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Publication numberUS6560769 B1
Publication typeGrant
Application numberUS 09/676,286
Publication dateMay 6, 2003
Filing dateSep 28, 2000
Priority dateSep 28, 2000
Fee statusPaid
Publication number09676286, 676286, US 6560769 B1, US 6560769B1, US-B1-6560769, US6560769 B1, US6560769B1
InventorsJeffrey Allen Moore, Joseph Peter Stefaniak, Lonnie Dale Sulgrove
Original AssigneeUnisys Corporation
Export CitationBiBTeX, EndNote, RefMan
External Links: USPTO, USPTO Assignment, Espacenet
Computer-implemented method for generating a UML representation from JAVA source code
US 6560769 B1
Abstract
A computer-implemented method for representing JAVA in UML in a computer system executing a repository program. The method comprises the steps of determining if a file is a JAVA package or project. If it is, then determining if there is a JAVA subpackage not represented in UML, and if so; recursively creating UML subpackages representing each nested JAVA subpackage. If it is determined that the file is not a JAVA package or project, then the method creates UML files representing each JAVA source file.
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Claims(26)
What is claimed is:
1. In a computer system executing a repository program, a computer-implemented method for representing JAVA in UML, said method comprising the steps of:
a. determining if a file is a JAVA package or project, and if so;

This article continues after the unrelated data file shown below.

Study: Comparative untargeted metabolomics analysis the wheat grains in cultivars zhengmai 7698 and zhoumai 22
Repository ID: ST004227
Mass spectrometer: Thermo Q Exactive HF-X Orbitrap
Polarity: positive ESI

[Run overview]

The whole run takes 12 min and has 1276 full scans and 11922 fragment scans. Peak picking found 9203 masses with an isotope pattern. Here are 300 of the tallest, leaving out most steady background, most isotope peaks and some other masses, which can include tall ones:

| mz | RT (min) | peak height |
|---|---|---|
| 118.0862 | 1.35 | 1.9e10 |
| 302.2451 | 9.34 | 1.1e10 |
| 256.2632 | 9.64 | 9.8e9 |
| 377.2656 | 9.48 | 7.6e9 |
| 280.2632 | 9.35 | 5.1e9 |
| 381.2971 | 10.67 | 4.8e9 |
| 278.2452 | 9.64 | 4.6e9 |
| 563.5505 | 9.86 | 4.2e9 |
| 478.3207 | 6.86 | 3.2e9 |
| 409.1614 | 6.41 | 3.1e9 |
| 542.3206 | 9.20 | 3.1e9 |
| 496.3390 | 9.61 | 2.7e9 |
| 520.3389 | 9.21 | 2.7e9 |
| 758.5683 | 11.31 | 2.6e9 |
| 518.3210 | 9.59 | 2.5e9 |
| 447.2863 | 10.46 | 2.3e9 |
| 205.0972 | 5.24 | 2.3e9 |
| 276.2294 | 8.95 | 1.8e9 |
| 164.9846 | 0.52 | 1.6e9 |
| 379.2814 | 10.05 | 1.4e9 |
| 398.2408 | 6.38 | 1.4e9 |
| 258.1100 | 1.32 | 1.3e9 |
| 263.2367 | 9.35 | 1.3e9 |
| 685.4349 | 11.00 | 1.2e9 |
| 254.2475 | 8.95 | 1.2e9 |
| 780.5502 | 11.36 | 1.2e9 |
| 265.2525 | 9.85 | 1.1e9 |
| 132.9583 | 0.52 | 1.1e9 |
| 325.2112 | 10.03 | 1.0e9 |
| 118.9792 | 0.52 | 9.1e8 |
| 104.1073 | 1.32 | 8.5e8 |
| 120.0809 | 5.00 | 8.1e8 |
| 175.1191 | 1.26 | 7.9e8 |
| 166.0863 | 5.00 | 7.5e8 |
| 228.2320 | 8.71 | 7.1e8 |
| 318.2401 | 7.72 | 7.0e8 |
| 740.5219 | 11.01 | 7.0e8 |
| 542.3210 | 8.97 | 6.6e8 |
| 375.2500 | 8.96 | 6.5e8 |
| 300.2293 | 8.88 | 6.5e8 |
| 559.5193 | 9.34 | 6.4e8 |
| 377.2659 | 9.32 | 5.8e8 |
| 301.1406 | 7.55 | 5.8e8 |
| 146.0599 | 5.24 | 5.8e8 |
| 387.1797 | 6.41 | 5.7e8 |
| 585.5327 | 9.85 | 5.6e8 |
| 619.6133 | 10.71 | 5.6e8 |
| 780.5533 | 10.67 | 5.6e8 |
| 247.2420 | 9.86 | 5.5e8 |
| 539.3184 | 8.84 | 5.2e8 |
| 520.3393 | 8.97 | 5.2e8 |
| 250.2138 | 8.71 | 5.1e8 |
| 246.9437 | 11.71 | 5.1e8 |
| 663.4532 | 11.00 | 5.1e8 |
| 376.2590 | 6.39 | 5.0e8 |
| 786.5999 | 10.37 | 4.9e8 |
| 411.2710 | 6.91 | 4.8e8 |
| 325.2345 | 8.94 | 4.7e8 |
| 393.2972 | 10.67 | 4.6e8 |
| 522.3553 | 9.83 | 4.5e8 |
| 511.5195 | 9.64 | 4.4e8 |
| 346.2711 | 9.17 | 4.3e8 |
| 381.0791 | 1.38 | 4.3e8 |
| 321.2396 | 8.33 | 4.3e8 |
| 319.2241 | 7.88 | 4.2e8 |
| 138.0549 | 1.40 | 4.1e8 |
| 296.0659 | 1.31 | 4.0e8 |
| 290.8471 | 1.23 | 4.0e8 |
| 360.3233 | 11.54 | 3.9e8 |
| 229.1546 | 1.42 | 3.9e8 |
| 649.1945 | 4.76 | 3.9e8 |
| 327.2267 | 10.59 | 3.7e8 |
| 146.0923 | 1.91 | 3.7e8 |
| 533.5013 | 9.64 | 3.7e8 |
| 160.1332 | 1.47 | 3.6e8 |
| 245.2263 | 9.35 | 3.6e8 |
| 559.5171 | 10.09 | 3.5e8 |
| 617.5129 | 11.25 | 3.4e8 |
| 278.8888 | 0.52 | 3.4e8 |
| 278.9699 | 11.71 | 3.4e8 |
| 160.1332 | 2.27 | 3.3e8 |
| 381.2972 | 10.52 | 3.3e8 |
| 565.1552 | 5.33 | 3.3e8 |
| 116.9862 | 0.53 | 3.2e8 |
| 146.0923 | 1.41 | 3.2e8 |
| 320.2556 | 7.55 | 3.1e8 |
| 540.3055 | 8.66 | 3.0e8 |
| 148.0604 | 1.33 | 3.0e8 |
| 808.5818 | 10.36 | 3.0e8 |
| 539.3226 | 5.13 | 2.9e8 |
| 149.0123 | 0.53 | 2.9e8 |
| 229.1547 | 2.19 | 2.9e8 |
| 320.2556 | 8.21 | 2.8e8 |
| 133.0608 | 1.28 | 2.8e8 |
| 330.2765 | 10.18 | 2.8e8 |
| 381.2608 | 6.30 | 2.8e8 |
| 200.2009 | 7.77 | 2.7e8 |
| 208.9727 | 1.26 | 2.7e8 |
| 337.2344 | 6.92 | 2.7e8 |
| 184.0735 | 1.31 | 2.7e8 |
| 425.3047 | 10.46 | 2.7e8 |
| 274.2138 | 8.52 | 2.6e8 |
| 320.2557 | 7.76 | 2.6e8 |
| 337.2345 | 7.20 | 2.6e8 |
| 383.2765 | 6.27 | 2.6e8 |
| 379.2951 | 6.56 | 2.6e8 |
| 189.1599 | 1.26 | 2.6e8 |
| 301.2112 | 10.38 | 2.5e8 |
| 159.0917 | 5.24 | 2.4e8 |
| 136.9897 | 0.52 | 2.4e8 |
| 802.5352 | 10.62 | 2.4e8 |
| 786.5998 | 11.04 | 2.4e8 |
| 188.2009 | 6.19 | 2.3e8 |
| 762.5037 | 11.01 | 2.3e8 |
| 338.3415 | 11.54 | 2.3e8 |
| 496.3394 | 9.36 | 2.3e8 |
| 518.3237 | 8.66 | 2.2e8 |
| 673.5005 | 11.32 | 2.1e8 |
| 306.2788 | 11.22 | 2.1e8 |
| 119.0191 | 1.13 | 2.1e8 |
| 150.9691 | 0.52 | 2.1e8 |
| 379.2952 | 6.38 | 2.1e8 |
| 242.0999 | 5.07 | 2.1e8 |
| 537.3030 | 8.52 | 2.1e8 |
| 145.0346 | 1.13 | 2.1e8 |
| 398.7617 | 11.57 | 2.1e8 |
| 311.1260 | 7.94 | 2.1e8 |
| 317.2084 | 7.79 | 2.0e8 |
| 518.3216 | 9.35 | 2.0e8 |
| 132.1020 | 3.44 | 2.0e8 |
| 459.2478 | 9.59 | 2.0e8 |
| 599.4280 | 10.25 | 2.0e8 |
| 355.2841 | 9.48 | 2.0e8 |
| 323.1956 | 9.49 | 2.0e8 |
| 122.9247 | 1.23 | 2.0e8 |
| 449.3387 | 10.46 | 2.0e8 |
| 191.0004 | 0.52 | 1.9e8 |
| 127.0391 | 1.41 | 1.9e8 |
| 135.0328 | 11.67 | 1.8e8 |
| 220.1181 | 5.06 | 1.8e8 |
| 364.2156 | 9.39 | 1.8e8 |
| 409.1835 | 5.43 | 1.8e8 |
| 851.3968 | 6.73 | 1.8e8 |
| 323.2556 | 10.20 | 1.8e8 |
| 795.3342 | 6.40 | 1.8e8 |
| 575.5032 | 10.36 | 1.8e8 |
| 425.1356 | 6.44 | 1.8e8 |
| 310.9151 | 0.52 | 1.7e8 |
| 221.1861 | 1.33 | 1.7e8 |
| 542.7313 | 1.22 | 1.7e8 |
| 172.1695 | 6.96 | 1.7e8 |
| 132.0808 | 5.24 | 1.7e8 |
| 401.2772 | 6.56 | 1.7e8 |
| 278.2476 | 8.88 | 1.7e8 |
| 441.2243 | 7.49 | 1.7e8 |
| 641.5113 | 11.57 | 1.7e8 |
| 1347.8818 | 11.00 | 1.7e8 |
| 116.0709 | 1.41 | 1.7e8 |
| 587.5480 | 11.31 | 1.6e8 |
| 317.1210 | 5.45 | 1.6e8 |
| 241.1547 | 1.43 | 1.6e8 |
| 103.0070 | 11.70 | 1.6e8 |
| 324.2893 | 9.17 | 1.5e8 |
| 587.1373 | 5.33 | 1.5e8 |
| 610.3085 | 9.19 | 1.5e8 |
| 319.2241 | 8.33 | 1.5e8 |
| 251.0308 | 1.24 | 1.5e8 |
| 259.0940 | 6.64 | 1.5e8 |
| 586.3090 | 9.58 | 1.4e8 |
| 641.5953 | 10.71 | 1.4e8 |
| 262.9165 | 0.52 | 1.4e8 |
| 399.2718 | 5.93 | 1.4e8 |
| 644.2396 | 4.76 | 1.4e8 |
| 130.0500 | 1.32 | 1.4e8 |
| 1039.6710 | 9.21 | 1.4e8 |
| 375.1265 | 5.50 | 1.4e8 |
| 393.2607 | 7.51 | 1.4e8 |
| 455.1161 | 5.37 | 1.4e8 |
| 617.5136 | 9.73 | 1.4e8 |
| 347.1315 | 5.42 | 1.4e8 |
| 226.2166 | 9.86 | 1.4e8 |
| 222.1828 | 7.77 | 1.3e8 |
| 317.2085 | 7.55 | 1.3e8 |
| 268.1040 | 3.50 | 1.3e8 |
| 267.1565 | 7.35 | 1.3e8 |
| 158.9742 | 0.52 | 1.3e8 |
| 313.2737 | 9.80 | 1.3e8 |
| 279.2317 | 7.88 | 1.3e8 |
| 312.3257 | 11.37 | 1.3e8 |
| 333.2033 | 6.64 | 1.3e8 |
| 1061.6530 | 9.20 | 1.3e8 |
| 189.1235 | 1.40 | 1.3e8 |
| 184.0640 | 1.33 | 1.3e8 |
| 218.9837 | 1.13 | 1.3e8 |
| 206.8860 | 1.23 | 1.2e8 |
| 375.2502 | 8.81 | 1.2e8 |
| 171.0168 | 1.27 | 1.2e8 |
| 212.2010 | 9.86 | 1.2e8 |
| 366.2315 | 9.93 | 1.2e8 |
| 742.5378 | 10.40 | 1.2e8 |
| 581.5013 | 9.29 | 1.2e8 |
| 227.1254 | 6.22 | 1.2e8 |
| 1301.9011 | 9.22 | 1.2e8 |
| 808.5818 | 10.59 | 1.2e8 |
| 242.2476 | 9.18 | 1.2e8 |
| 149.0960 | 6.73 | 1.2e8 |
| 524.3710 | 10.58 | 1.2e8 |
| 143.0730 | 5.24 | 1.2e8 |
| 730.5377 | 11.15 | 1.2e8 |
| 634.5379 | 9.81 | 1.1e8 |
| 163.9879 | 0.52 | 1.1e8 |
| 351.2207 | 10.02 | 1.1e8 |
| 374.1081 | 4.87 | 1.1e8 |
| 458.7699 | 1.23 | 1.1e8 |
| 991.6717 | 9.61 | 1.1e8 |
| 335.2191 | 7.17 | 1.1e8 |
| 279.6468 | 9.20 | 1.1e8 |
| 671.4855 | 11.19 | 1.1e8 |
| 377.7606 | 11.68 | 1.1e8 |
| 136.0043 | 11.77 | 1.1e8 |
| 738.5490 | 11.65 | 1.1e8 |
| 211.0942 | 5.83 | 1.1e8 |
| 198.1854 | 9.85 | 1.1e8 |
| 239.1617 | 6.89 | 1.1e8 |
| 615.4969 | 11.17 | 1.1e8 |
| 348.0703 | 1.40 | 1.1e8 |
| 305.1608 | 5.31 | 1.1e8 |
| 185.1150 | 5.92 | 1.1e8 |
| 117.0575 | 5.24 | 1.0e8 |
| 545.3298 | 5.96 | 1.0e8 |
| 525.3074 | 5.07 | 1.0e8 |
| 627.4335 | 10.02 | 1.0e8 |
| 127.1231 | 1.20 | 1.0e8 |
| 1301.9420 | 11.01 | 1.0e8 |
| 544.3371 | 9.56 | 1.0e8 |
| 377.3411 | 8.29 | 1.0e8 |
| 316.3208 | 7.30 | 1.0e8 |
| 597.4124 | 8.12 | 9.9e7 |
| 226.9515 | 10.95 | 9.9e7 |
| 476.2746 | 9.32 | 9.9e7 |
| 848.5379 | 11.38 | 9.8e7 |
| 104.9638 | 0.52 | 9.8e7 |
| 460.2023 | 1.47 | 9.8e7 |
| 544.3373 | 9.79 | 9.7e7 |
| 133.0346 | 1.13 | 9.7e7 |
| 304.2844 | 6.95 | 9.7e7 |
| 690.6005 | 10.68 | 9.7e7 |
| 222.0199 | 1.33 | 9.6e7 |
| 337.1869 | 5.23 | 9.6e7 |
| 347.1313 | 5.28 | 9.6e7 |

b. determining if there is a JAVA subpackage not represented in UML, and if so;
c. recursively creating UML subpackages representing each nested JAVA subpackage; and,
d. wherein it is determined in step a above that said file is not a JAVA package or project, creating UML files representing each JAVA source file.
2. The method as in claim 1 wherein it is determined that there is no JAVA subpackage not represented in UML, further comprising the step of creating UML files representing each JAVA source file.
3. The method as in claim 1 wherein said step of creating UML files representing each JAVA source file further comprises the steps of:
a. parsing said JAVA source file and discovering JAVA constructs;
b. storing said JAVA constructs;
c. creating a UML package representing JAVA package statement;
d. creating UML packages representing JAVA import statements;
e. determining if there is a JAVA class not represented in UML, and if so; and,
f. creating a UML class representing said JAVA class.
4. The method as in claim 3 further comprising the steps of:
a. determining if there is a JAVA interface not represented in UML, and if so;
b. creating a UML interface representing said JAVA interface.
5. The method as in claim 4 wherein said step of creating a UML interface representing said JAVA interface further includes the steps of:
a. determining if there is a non-primitive JAVA data member not represented in UML, and if so;